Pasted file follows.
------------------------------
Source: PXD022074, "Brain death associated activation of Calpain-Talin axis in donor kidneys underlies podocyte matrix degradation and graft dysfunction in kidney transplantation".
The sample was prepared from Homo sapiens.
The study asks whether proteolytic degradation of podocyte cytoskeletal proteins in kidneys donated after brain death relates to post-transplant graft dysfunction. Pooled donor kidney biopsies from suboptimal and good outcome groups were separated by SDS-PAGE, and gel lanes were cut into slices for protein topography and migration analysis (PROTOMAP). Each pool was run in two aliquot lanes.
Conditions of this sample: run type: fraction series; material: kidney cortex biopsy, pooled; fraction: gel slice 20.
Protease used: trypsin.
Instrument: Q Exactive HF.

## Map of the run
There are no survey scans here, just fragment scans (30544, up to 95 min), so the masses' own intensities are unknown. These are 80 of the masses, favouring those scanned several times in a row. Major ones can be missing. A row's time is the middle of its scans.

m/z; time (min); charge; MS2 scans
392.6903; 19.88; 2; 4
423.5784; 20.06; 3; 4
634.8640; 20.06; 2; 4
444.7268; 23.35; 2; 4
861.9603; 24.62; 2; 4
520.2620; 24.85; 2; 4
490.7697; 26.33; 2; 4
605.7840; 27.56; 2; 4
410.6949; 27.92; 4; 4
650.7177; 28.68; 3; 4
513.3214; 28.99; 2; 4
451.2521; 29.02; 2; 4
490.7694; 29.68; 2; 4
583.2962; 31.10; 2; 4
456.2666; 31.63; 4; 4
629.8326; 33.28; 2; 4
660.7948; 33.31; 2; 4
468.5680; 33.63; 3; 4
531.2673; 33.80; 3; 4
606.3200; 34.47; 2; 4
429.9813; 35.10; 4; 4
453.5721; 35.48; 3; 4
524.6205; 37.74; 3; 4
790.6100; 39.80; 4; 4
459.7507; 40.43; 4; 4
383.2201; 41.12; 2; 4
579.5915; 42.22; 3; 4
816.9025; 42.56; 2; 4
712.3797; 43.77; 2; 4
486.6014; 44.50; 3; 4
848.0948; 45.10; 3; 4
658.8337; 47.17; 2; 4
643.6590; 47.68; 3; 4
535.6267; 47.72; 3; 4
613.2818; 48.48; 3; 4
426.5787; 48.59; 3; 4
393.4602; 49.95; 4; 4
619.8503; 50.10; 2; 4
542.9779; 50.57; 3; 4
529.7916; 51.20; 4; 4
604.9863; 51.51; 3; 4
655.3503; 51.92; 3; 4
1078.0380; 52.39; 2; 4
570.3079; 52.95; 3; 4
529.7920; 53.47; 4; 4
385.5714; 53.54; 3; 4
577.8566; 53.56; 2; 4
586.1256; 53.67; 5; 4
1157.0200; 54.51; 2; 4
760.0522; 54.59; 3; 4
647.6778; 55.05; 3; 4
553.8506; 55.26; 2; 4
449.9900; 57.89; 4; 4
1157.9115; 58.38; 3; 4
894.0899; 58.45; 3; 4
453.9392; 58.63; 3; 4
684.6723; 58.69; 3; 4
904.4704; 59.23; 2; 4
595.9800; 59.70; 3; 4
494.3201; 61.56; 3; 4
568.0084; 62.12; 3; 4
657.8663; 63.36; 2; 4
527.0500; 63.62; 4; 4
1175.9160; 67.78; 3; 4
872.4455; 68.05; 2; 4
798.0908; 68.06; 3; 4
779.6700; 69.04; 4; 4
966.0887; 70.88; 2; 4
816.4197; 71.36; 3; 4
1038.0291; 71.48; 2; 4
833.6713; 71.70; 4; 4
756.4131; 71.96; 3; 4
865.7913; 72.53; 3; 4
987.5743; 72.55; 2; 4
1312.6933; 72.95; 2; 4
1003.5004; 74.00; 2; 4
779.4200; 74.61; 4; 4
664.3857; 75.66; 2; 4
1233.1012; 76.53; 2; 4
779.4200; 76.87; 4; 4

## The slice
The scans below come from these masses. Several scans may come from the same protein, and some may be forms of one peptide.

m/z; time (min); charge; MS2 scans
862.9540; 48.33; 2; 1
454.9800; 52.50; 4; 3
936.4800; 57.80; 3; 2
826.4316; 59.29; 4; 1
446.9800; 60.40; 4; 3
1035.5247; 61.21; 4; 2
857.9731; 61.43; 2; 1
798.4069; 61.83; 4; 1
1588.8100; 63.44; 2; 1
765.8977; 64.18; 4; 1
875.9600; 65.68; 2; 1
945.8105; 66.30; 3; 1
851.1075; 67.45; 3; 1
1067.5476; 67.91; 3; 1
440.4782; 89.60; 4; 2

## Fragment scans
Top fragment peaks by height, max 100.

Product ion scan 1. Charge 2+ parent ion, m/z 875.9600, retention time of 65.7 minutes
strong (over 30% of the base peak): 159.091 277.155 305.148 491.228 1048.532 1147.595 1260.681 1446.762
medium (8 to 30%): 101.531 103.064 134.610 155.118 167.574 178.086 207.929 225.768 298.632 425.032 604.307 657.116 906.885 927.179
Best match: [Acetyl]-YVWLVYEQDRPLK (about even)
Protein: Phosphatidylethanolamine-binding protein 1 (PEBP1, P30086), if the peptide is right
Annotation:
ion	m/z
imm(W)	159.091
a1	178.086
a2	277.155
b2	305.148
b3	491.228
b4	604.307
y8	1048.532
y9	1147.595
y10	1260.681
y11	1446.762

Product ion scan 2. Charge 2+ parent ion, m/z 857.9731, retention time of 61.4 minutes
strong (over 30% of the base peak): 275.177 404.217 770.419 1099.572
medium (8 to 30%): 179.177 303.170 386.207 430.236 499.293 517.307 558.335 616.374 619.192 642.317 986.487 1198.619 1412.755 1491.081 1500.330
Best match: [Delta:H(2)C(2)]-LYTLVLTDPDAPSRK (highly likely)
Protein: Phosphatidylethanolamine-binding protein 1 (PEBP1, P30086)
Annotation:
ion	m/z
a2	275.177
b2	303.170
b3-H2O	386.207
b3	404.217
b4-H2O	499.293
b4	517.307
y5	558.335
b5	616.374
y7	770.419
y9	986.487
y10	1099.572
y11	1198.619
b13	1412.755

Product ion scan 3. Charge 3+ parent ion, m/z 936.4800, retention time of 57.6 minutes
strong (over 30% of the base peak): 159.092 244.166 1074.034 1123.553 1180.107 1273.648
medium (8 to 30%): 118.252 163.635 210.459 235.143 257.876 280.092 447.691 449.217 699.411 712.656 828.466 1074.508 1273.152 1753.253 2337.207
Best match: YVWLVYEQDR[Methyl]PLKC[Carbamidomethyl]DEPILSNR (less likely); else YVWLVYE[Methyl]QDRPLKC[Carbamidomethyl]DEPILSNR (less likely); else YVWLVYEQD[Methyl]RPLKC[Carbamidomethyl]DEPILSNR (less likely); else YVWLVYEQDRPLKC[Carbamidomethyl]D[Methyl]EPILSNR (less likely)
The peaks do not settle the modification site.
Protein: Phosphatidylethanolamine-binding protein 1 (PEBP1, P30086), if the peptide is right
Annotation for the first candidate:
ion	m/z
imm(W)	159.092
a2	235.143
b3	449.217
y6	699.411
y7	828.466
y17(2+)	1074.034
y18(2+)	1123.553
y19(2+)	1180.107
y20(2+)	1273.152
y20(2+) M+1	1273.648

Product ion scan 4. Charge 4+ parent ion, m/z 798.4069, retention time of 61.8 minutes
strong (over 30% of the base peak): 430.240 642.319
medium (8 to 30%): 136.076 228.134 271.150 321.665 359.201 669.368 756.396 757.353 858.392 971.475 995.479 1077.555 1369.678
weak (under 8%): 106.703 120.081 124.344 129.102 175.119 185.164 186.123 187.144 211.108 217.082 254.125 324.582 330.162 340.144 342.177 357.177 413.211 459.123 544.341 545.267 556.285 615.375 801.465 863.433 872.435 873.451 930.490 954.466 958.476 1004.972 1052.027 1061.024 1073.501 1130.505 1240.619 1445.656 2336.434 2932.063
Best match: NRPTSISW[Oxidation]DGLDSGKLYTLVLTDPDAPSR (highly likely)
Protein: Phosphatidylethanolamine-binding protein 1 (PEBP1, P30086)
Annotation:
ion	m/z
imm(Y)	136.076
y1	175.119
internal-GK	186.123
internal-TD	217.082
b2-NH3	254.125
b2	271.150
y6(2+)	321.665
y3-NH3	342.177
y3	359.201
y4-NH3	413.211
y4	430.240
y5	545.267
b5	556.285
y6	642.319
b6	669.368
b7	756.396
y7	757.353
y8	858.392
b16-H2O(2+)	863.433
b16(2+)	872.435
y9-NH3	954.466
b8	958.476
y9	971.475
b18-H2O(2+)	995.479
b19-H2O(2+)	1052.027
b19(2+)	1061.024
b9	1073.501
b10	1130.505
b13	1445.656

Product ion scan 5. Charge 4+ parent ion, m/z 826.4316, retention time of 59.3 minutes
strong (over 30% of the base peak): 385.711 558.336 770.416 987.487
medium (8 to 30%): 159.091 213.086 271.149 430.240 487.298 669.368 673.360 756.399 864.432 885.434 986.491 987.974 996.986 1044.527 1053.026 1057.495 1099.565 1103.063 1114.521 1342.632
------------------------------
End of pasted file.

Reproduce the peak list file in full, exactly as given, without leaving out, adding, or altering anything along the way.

Source: PXD022074, "Brain death associated activation of Calpain-Talin axis in donor kidneys underlies podocyte matrix degradation and graft dysfunction in kidney transplantation".
The sample was prepared from Homo sapiens.
The study asks whether proteolytic degradation of podocyte cytoskeletal proteins in kidneys donated after brain death relates to post-transplant graft dysfunction. Pooled donor kidney biopsies from suboptimal and good outcome groups were separated by SDS-PAGE, and gel lanes were cut into slices for protein topography and migration analysis (PROTOMAP). Each pool was run in two aliquot lanes.
Conditions of this sample: run type: fraction series; material: kidney cortex biopsy, pooled; fraction: gel slice 20.
Protease used: trypsin.
Instrument: Q Exactive HF.

## Map of the run
There are no survey scans here, just fragment scans (30544, up to 95 min), so the masses' own intensities are unknown. These are 80 of the masses, favouring those scanned several times in a row. Major ones can be missing. A row's time is the middle of its scans.

m/z; time (min); charge; MS2 scans
392.6903; 19.88; 2; 4
423.5784; 20.06; 3; 4
634.8640; 20.06; 2; 4
444.7268; 23.35; 2; 4
861.9603; 24.62; 2; 4
520.2620; 24.85; 2; 4
490.7697; 26.33; 2; 4
605.7840; 27.56; 2; 4
410.6949; 27.92; 4; 4
650.7177; 28.68; 3; 4
513.3214; 28.99; 2; 4
451.2521; 29.02; 2; 4
490.7694; 29.68; 2; 4
583.2962; 31.10; 2; 4
456.2666; 31.63; 4; 4
629.8326; 33.28; 2; 4
660.7948; 33.31; 2; 4
468.5680; 33.63; 3; 4
531.2673; 33.80; 3; 4
606.3200; 34.47; 2; 4
429.9813; 35.10; 4; 4
453.5721; 35.48; 3; 4
524.6205; 37.74; 3; 4
790.6100; 39.80; 4; 4
459.7507; 40.43; 4; 4
383.2201; 41.12; 2; 4
579.5915; 42.22; 3; 4
816.9025; 42.56; 2; 4
712.3797; 43.77; 2; 4
486.6014; 44.50; 3; 4
848.0948; 45.10; 3; 4
658.8337; 47.17; 2; 4
643.6590; 47.68; 3; 4
535.6267; 47.72; 3; 4
613.2818; 48.48; 3; 4
426.5787; 48.59; 3; 4
393.4602; 49.95; 4; 4
619.8503; 50.10; 2; 4
542.9779; 50.57; 3; 4
529.7916; 51.20; 4; 4
604.9863; 51.51; 3; 4
655.3503; 51.92; 3; 4
1078.0380; 52.39; 2; 4
570.3079; 52.95; 3; 4
529.7920; 53.47; 4; 4
385.5714; 53.54; 3; 4
577.8566; 53.56; 2; 4
586.1256; 53.67; 5; 4
1157.0200; 54.51; 2; 4
760.0522; 54.59; 3; 4
647.6778; 55.05; 3; 4
553.8506; 55.26; 2; 4
449.9900; 57.89; 4; 4
1157.9115; 58.38; 3; 4
894.0899; 58.45; 3; 4
453.9392; 58.63; 3; 4
684.6723; 58.69; 3; 4
904.4704; 59.23; 2; 4
595.9800; 59.70; 3; 4
494.3201; 61.56; 3; 4
568.0084; 62.12; 3; 4
657.8663; 63.36; 2; 4
527.0500; 63.62; 4; 4
1175.9160; 67.78; 3; 4
872.4455; 68.05; 2; 4
798.0908; 68.06; 3; 4
779.6700; 69.04; 4; 4
966.0887; 70.88; 2; 4
816.4197; 71.36; 3; 4
1038.0291; 71.48; 2; 4
833.6713; 71.70; 4; 4
756.4131; 71.96; 3; 4
865.7913; 72.53; 3; 4
987.5743; 72.55; 2; 4
1312.6933; 72.95; 2; 4
1003.5004; 74.00; 2; 4
779.4200; 74.61; 4; 4
664.3857; 75.66; 2; 4
1233.1012; 76.53; 2; 4
779.4200; 76.87; 4; 4

## The slice
The scans below come from these masses. Several scans may come from the same protein, and some may be forms of one peptide.

m/z; time (min); charge; MS2 scans
862.9540; 48.33; 2; 1
454.9800; 52.50; 4; 3
936.4800; 57.80; 3; 2
826.4316; 59.29; 4; 1
446.9800; 60.40; 4; 3
1035.5247; 61.21; 4; 2
857.9731; 61.43; 2; 1
798.4069; 61.83; 4; 1
1588.8100; 63.44; 2; 1
765.8977; 64.18; 4; 1
875.9600; 65.68; 2; 1
945.8105; 66.30; 3; 1
851.1075; 67.45; 3; 1
1067.5476; 67.91; 3; 1
440.4782; 89.60; 4; 2

## Fragment scans
Top fragment peaks by height, max 100.

Product ion scan 1. Charge 2+ parent ion, m/z 875.9600, retention time of 65.7 minutes
strong (over 30% of the base peak): 159.091 277.155 305.148 491.228 1048.532 1147.595 1260.681 1446.762
medium (8 to 30%): 101.531 103.064 134.610 155.118 167.574 178.086 207.929 225.768 298.632 425.032 604.307 657.116 906.885 927.179
Best match: [Acetyl]-YVWLVYEQDRPLK (about even)
Protein: Phosphatidylethanolamine-binding protein 1 (PEBP1, P30086), if the peptide is right
Annotation:
ion	m/z
imm(W)	159.091
a1	178.086
a2	277.155
b2	305.148
b3	491.228
b4	604.307
y8	1048.532
y9	1147.595
y10	1260.681
y11	1446.762

Product ion scan 2. Charge 2+ parent ion, m/z 857.9731, retention time of 61.4 minutes
strong (over 30% of the base peak): 275.177 404.217 770.419 1099.572
medium (8 to 30%): 179.177 303.170 386.207 430.236 499.293 517.307 558.335 616.374 619.192 642.317 986.487 1198.619 1412.755 1491.081 1500.330
Best match: [Delta:H(2)C(2)]-LYTLVLTDPDAPSRK (highly likely)
Protein: Phosphatidylethanolamine-binding protein 1 (PEBP1, P30086)
Annotation:
ion	m/z
a2	275.177
b2	303.170
b3-H2O	386.207
b3	404.217
b4-H2O	499.293
b4	517.307
y5	558.335
b5	616.374
y7	770.419
y9	986.487
y10	1099.572
y11	1198.619
b13	1412.755

Product ion scan 3. Charge 3+ parent ion, m/z 936.4800, retention time of 57.6 minutes
strong (over 30% of the base peak): 159.092 244.166 1074.034 1123.553 1180.107 1273.648
medium (8 to 30%): 118.252 163.635 210.459 235.143 257.876 280.092 447.691 449.217 699.411 712.656 828.466 1074.508 1273.152 1753.253 2337.207
Best match: YVWLVYEQDR[Methyl]PLKC[Carbamidomethyl]DEPILSNR (less likely); else YVWLVYE[Methyl]QDRPLKC[Carbamidomethyl]DEPILSNR (less likely); else YVWLVYEQD[Methyl]RPLKC[Carbamidomethyl]DEPILSNR (less likely); else YVWLVYEQDRPLKC[Carbamidomethyl]D[Methyl]EPILSNR (less likely)
The peaks do not settle the modification site.
Protein: Phosphatidylethanolamine-binding protein 1 (PEBP1, P30086), if the peptide is right
Annotation for the first candidate:
ion	m/z
imm(W)	159.092
a2	235.143
b3	449.217
y6	699.411
y7	828.466
y17(2+)	1074.034
y18(2+)	1123.553
y19(2+)	1180.107
y20(2+)	1273.152
y20(2+) M+1	1273.648

Product ion scan 4. Charge 4+ parent ion, m/z 798.4069, retention time of 61.8 minutes
strong (over 30% of the base peak): 430.240 642.319
medium (8 to 30%): 136.076 228.134 271.150 321.665 359.201 669.368 756.396 757.353 858.392 971.475 995.479 1077.555 1369.678
weak (under 8%): 106.703 120.081 124.344 129.102 175.119 185.164 186.123 187.144 211.108 217.082 254.125 324.582 330.162 340.144 342.177 357.177 413.211 459.123 544.341 545.267 556.285 615.375 801.465 863.433 872.435 873.451 930.490 954.466 958.476 1004.972 1052.027 1061.024 1073.501 1130.505 1240.619 1445.656 2336.434 2932.063
Best match: NRPTSISW[Oxidation]DGLDSGKLYTLVLTDPDAPSR (highly likely)
Protein: Phosphatidylethanolamine-binding protein 1 (PEBP1, P30086)
Annotation:
ion	m/z
imm(Y)	136.076
y1	175.119
internal-GK	186.123
internal-TD	217.082
b2-NH3	254.125
b2	271.150
y6(2+)	321.665
y3-NH3	342.177
y3	359.201
y4-NH3	413.211
y4	430.240
y5	545.267
b5	556.285
y6	642.319
b6	669.368
b7	756.396
y7	757.353
y8	858.392
b16-H2O(2+)	863.433
b16(2+)	872.435
y9-NH3	954.466
b8	958.476
y9	971.475
b18-H2O(2+)	995.479
b19-H2O(2+)	1052.027
b19(2+)	1061.024
b9	1073.501
b10	1130.505
b13	1445.656

Product ion scan 5. Charge 4+ parent ion, m/z 826.4316, retention time of 59.3 minutes
strong (over 30% of the base peak): 385.711 558.336 770.416 987.487
medium (8 to 30%): 159.091 213.086 271.149 430.240 487.298 669.368 673.360 756.399 864.432 885.434 986.491 987.974 996.986 1044.527 1053.026 1057.495 1099.565 1103.063 1114.521 1342.632